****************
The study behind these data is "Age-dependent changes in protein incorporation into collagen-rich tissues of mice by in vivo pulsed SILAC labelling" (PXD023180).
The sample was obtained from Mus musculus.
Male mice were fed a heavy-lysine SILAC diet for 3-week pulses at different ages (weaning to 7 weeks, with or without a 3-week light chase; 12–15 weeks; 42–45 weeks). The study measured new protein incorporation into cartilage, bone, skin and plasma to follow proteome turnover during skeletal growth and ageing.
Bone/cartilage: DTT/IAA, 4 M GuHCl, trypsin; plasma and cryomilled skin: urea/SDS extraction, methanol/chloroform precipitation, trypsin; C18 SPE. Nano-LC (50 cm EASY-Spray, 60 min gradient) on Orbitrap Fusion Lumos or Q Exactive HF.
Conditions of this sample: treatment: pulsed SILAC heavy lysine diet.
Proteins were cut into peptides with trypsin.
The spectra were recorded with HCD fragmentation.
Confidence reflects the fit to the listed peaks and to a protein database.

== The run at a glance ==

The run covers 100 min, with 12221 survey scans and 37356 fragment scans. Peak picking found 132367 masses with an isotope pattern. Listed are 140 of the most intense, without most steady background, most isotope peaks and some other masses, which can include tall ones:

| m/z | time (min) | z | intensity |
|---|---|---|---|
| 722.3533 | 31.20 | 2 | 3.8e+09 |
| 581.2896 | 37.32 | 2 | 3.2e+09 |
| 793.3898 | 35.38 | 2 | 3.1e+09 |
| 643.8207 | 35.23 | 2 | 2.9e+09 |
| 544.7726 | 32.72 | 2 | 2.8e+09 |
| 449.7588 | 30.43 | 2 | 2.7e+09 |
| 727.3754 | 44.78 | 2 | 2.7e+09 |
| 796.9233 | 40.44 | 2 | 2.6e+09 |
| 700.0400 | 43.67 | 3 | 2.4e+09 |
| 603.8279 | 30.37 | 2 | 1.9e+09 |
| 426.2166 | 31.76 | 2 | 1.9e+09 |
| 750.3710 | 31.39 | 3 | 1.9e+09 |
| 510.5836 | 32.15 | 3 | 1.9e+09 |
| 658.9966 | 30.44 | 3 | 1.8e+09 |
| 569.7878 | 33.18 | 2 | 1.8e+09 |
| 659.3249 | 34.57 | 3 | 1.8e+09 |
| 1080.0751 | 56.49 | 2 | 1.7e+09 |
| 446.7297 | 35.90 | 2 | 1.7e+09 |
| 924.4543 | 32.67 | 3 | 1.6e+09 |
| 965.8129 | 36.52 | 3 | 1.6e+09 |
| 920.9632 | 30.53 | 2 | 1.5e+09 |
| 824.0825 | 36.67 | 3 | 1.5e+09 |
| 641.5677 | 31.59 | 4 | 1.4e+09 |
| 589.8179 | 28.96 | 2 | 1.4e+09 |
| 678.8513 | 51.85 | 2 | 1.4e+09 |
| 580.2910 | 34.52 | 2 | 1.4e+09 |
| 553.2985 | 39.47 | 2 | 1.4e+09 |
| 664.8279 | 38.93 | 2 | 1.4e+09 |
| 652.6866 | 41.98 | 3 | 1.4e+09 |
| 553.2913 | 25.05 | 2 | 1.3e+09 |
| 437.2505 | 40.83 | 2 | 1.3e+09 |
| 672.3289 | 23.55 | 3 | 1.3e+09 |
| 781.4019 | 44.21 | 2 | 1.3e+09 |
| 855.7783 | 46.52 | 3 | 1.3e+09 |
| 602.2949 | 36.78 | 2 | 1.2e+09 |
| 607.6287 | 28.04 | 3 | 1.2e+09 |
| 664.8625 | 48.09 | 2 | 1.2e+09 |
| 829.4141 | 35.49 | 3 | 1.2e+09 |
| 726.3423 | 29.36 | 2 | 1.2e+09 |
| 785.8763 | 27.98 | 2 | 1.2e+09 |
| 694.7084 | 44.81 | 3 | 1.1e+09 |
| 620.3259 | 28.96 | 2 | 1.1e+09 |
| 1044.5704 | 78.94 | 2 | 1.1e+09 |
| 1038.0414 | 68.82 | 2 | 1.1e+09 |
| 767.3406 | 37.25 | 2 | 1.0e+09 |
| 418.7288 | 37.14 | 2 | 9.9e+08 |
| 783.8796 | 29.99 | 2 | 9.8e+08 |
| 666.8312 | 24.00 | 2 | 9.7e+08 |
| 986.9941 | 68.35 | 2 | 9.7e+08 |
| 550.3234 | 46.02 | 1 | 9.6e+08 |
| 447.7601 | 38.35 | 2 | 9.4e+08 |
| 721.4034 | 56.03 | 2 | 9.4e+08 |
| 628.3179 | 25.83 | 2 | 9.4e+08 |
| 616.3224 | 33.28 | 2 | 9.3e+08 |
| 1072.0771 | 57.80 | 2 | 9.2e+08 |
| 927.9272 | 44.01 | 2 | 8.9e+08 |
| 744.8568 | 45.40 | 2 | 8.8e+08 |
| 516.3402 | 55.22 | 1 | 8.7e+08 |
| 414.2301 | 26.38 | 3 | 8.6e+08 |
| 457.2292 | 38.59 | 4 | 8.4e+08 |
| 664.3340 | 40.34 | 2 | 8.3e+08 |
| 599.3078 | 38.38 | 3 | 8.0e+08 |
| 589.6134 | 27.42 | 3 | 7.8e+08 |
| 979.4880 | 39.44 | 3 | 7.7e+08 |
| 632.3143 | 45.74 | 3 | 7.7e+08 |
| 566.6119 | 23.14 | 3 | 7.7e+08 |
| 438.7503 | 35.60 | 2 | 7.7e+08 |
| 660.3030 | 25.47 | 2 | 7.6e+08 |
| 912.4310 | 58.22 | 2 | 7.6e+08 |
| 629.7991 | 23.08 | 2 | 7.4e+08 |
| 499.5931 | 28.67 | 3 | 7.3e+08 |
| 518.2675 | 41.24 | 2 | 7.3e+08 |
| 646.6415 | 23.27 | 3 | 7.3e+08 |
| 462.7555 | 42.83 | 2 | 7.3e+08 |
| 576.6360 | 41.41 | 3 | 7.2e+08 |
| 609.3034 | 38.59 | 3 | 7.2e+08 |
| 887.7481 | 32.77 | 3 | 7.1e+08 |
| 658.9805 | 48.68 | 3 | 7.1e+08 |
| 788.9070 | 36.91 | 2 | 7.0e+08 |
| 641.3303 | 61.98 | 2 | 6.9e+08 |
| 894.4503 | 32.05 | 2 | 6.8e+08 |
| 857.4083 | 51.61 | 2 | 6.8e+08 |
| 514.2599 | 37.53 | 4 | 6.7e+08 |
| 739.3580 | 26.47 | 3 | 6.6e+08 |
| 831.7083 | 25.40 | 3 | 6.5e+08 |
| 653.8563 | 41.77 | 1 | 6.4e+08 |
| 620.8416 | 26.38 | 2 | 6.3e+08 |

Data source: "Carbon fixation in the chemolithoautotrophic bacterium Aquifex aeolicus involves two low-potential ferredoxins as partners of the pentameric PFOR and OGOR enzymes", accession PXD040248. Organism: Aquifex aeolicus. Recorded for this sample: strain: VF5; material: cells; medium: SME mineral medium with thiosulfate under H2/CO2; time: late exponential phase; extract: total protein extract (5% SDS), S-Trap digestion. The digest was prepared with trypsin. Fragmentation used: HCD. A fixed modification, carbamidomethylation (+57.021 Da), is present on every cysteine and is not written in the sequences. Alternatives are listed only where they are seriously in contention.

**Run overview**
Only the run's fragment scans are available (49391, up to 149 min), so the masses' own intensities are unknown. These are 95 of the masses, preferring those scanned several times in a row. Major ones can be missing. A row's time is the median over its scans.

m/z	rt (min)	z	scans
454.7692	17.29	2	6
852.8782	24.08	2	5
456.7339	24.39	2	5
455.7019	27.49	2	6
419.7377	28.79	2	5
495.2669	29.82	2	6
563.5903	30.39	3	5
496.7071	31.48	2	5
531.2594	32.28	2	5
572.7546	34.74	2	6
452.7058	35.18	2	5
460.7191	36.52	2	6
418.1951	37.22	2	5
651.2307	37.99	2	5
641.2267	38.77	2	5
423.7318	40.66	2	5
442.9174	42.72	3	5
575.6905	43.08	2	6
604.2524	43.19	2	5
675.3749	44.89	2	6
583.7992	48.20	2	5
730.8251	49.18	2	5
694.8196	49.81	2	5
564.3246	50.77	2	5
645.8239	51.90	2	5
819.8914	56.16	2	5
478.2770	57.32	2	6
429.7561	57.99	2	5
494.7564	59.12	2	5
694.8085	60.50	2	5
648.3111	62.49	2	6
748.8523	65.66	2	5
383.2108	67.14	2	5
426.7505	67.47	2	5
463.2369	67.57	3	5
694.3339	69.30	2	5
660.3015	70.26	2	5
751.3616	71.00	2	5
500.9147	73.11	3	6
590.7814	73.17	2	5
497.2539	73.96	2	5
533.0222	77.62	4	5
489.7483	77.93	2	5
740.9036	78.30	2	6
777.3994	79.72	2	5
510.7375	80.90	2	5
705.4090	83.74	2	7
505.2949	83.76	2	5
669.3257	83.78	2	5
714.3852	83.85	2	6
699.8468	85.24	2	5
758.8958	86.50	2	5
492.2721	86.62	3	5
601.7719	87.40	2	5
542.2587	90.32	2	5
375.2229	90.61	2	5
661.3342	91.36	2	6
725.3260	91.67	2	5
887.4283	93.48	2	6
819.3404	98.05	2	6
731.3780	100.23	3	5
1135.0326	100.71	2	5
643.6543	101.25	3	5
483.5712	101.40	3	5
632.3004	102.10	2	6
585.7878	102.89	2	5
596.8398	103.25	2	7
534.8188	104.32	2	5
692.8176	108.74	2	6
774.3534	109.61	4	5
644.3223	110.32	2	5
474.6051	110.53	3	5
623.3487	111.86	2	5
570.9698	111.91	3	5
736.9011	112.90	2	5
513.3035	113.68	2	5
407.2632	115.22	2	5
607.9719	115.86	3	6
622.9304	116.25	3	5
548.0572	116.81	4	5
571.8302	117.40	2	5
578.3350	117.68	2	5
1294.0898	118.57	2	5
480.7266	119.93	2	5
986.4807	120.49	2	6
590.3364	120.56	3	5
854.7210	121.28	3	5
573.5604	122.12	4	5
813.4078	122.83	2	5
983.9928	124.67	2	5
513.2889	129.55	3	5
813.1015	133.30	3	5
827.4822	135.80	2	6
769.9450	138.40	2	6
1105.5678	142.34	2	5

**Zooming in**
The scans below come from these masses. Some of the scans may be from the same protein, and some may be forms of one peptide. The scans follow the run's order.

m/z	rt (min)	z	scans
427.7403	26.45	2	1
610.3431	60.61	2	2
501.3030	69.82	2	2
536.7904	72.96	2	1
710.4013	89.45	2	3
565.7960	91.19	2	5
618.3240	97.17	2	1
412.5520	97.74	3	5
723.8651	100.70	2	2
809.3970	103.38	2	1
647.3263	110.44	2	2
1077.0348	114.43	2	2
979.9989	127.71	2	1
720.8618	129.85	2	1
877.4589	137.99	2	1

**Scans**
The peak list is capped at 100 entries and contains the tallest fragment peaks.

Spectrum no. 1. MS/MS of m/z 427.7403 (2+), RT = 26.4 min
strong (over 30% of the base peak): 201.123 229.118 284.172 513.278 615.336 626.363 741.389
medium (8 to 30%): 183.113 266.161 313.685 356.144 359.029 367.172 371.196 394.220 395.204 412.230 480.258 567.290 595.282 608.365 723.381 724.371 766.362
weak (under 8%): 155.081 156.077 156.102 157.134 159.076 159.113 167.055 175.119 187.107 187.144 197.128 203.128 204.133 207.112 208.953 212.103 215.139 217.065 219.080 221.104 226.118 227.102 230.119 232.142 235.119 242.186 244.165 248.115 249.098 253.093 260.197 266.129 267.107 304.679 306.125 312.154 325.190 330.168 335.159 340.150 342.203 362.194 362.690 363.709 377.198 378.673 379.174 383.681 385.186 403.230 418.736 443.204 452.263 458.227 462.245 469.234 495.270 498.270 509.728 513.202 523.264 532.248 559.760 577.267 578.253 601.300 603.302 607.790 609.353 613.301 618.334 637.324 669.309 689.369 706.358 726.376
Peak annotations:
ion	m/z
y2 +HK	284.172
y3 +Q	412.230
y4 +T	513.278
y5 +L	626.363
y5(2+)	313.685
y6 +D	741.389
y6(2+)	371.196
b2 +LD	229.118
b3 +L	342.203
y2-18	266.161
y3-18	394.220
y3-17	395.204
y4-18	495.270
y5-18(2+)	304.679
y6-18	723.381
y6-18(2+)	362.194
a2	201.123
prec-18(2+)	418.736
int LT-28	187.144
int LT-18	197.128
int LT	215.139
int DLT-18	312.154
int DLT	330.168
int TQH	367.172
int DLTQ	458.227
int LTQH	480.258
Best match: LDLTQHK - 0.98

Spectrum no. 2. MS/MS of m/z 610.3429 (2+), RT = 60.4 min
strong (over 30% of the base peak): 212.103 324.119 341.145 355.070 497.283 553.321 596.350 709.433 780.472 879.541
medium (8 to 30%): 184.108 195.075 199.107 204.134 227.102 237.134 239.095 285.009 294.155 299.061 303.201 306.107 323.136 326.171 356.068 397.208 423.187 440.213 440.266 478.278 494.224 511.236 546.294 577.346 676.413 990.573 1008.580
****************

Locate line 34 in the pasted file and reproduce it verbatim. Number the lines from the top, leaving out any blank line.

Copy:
| 824.0825 | 36.67 | 3 | 1.5e+09 |